### Function Inner Product

Source: A linear algebra problem book

Problem:

Find the function f  ( member of span {1, sin x, cos x} ) that minimizes norm of ( sin 2x − f(x) ), where the norm comes from the inner product

< f , g > = integral over x from -pi to pi [ f(x)g(x) ]

Update (Oct 30, 2011):
Solution posted by Harsh Pareek (Graduate Student at UT Austin, CSE IITB 2011 Alumnus) in comments.

1. This is one of your easier ones, but it's so nice I couldn't help commenting.

First, you're asking us to find the point in P=span{1,sin x, cos x} closest to sin 2x.
Usually in vector spaces, the answer would be the projection of sin 2x on P. sin 2x is orthogonal to {1,sin x, cos x} so in this case we expect the element 0, and as we'll see the intuition goes through.

Let m = = norm(sin 2x)^2 + norm(f)^2 - 2

f(x) = A + B sin x + C cos x => = 0

So m is minimum when norm(f) is minimum, i.e. f=0.

In general, if you substitute sin 2x by g(x), our answer will be +sin x + cos x

2. @Harsh.. you probably tried to use latex.. Hence your comment is not well formed..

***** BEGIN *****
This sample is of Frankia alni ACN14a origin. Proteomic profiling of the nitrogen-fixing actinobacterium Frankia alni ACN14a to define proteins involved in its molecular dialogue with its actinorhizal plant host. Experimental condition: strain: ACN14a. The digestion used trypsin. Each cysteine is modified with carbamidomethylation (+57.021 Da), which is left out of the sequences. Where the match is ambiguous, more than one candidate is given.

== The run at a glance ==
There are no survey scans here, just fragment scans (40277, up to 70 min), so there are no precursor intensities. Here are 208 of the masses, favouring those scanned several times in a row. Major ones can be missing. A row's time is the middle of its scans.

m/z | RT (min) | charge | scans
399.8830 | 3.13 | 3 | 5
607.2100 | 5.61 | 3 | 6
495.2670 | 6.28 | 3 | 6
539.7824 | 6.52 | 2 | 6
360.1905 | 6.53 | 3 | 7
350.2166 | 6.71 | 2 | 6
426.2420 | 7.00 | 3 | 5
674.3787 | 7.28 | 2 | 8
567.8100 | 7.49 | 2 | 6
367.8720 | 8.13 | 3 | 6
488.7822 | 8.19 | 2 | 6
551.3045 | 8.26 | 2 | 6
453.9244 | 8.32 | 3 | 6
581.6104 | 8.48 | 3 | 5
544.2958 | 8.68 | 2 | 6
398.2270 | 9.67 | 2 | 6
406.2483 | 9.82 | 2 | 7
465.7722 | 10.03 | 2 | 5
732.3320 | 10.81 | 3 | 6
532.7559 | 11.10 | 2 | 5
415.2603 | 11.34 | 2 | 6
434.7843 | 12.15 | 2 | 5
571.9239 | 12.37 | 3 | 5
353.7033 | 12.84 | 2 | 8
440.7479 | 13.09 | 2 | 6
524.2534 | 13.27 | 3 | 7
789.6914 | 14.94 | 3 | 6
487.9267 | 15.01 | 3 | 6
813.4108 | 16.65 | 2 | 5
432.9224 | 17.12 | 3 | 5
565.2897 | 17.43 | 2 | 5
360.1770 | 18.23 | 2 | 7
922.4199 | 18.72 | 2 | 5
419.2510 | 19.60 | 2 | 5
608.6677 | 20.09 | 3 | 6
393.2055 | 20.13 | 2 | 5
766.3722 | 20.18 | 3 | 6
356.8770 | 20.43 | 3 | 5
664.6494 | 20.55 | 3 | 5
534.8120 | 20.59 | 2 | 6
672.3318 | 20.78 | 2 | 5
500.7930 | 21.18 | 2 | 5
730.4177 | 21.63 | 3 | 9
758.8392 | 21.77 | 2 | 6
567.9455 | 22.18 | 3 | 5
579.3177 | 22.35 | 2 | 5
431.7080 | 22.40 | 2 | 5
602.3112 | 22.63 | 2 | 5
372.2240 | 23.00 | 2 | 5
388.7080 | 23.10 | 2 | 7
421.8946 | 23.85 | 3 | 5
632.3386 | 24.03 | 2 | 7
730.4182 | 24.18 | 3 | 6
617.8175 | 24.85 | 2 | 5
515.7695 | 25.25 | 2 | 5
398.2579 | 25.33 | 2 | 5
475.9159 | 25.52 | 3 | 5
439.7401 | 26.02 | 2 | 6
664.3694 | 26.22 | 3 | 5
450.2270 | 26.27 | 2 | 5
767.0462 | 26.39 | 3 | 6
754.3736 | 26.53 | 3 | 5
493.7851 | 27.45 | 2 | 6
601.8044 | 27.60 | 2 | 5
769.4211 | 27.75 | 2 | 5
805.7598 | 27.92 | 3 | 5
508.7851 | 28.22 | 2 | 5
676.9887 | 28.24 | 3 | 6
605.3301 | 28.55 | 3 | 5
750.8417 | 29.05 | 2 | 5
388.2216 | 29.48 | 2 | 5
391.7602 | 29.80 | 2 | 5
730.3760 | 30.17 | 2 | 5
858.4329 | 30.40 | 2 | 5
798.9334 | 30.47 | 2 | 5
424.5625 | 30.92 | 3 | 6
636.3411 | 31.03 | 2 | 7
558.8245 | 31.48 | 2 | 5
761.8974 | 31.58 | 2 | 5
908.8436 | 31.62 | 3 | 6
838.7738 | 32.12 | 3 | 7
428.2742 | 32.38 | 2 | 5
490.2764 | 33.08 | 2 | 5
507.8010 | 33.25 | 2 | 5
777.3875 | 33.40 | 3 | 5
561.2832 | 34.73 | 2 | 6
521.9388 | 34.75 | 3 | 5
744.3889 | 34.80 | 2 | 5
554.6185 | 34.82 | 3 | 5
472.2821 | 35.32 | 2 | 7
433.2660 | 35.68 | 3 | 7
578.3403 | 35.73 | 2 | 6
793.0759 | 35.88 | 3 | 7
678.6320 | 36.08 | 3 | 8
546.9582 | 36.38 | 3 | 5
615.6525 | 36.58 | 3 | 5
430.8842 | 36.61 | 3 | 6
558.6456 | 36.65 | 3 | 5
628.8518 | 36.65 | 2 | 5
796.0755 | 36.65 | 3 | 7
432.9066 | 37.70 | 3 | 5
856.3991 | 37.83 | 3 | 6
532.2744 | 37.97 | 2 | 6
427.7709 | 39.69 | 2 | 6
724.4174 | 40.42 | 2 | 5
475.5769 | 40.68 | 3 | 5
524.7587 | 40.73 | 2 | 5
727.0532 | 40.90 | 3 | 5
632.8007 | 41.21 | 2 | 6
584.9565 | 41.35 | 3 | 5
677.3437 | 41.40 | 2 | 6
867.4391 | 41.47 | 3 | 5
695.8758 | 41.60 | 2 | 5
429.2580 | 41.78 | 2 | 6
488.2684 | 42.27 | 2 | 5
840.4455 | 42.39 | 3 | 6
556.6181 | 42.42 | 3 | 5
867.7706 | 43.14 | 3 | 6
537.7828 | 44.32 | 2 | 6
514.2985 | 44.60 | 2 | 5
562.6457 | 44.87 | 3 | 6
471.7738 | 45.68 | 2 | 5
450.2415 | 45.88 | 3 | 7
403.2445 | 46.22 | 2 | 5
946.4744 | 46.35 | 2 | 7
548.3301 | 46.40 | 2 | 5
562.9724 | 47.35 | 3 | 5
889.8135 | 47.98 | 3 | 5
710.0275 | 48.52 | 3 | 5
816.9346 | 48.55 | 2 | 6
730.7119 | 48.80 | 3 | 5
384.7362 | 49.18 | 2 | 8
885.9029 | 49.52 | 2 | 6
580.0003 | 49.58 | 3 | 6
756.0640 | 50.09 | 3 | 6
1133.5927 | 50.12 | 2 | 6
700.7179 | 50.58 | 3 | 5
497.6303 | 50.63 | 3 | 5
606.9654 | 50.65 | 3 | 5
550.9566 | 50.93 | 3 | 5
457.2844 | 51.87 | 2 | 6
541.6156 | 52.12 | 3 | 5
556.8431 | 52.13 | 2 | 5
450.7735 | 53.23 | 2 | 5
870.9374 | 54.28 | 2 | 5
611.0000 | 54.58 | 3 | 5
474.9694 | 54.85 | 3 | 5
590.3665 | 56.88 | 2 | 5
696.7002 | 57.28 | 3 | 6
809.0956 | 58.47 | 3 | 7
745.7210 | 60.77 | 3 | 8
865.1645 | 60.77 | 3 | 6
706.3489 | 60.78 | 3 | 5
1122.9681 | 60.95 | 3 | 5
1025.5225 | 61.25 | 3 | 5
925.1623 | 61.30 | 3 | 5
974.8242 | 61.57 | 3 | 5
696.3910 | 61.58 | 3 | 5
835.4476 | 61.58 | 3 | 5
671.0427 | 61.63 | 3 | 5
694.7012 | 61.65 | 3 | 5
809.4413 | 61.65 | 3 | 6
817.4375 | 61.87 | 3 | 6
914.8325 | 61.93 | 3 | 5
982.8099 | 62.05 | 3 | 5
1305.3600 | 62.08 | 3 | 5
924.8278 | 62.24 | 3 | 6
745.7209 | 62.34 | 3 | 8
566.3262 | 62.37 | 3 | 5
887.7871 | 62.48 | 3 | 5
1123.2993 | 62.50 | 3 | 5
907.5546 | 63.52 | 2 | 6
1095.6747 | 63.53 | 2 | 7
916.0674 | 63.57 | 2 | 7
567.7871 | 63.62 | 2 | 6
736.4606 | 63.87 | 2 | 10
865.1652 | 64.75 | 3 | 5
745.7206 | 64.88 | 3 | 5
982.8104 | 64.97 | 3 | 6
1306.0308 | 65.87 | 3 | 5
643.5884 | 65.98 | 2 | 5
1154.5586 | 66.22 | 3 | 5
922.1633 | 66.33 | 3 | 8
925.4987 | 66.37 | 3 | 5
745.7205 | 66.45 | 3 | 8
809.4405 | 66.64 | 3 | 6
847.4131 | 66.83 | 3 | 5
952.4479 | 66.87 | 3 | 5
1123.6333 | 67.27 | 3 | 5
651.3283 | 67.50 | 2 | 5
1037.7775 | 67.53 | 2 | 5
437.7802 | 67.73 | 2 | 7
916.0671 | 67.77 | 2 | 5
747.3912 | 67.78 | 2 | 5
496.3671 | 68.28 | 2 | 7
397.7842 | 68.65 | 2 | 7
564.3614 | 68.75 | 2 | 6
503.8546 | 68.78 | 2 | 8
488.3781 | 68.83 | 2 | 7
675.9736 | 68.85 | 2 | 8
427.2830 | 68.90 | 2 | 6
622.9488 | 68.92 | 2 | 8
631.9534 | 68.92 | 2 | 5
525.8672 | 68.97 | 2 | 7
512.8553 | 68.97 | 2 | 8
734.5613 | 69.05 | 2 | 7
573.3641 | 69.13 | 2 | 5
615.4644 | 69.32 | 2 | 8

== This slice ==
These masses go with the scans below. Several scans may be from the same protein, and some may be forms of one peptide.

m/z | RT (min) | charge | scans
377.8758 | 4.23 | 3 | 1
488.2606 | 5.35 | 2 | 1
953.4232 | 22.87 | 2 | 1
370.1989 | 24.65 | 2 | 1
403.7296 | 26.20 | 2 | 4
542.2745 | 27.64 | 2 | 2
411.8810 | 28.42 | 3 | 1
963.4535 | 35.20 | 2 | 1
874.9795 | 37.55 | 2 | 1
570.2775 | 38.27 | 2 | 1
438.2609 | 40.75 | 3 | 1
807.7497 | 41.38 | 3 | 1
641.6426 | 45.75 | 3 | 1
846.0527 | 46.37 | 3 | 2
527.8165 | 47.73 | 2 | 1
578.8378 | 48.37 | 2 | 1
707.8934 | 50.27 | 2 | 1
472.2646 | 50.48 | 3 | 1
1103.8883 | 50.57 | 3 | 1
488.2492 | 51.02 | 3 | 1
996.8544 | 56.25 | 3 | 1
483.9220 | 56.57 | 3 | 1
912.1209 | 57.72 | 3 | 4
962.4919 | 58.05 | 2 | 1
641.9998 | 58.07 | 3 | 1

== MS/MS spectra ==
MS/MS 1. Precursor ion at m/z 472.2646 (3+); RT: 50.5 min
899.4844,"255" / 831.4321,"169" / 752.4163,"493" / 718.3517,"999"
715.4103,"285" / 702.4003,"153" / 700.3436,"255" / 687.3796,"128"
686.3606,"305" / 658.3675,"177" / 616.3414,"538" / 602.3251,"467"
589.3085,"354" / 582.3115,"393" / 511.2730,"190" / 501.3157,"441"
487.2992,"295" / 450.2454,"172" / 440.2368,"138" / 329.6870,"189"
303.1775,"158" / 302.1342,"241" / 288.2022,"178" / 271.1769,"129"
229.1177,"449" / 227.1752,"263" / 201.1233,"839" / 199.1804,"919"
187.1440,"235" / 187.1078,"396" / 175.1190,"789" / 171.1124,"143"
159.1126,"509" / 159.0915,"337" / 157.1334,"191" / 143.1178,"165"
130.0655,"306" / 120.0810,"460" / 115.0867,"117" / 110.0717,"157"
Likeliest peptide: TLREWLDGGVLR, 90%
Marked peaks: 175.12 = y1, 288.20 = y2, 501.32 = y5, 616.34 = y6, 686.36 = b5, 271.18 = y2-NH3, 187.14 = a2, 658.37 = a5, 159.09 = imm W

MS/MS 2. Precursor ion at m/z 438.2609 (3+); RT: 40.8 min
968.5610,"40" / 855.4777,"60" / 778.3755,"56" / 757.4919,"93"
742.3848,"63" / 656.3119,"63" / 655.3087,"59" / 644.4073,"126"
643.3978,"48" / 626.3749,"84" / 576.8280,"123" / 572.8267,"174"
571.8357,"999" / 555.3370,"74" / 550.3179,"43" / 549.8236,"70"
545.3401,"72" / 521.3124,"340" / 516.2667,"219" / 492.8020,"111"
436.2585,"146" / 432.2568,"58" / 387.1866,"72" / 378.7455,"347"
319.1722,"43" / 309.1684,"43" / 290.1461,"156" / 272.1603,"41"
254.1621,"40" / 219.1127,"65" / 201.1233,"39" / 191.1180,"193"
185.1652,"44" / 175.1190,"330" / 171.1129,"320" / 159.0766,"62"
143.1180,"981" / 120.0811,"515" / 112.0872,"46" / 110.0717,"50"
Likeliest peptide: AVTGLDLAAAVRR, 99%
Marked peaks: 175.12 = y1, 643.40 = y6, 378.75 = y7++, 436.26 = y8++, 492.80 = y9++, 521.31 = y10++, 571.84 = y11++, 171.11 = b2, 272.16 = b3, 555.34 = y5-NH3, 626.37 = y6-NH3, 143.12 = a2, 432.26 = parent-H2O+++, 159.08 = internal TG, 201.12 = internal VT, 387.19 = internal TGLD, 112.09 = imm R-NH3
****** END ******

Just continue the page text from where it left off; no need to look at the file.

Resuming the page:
Let me try to decipher what you wrote:

First, you're asking us to find the point in P=span{1,sin x, cos x} closest to sin 2x.
Usually in vector spaces, the answer would be the projection of sin 2x on P. sin 2x is orthogonal to {1,sin x, cos x} so in this case we expect the element 0, and as we'll see the intuition goes through.

Let m = norm(sin2x - f(x))^2 = norm(sin 2x)^2 + norm(f)^2 - 2

f(x) = A + B sin x + C cos x

Hence, = 0 (Since, sin2x is orthogonal to all 1, sinx and cosx)

So m is minimum when norm(f) is minimum, i.e. f=0.

In general, if you substitute sin 2x by g(x), our answer will be the projection of g(x) onto P.

Is this what you meant? I think that is correct.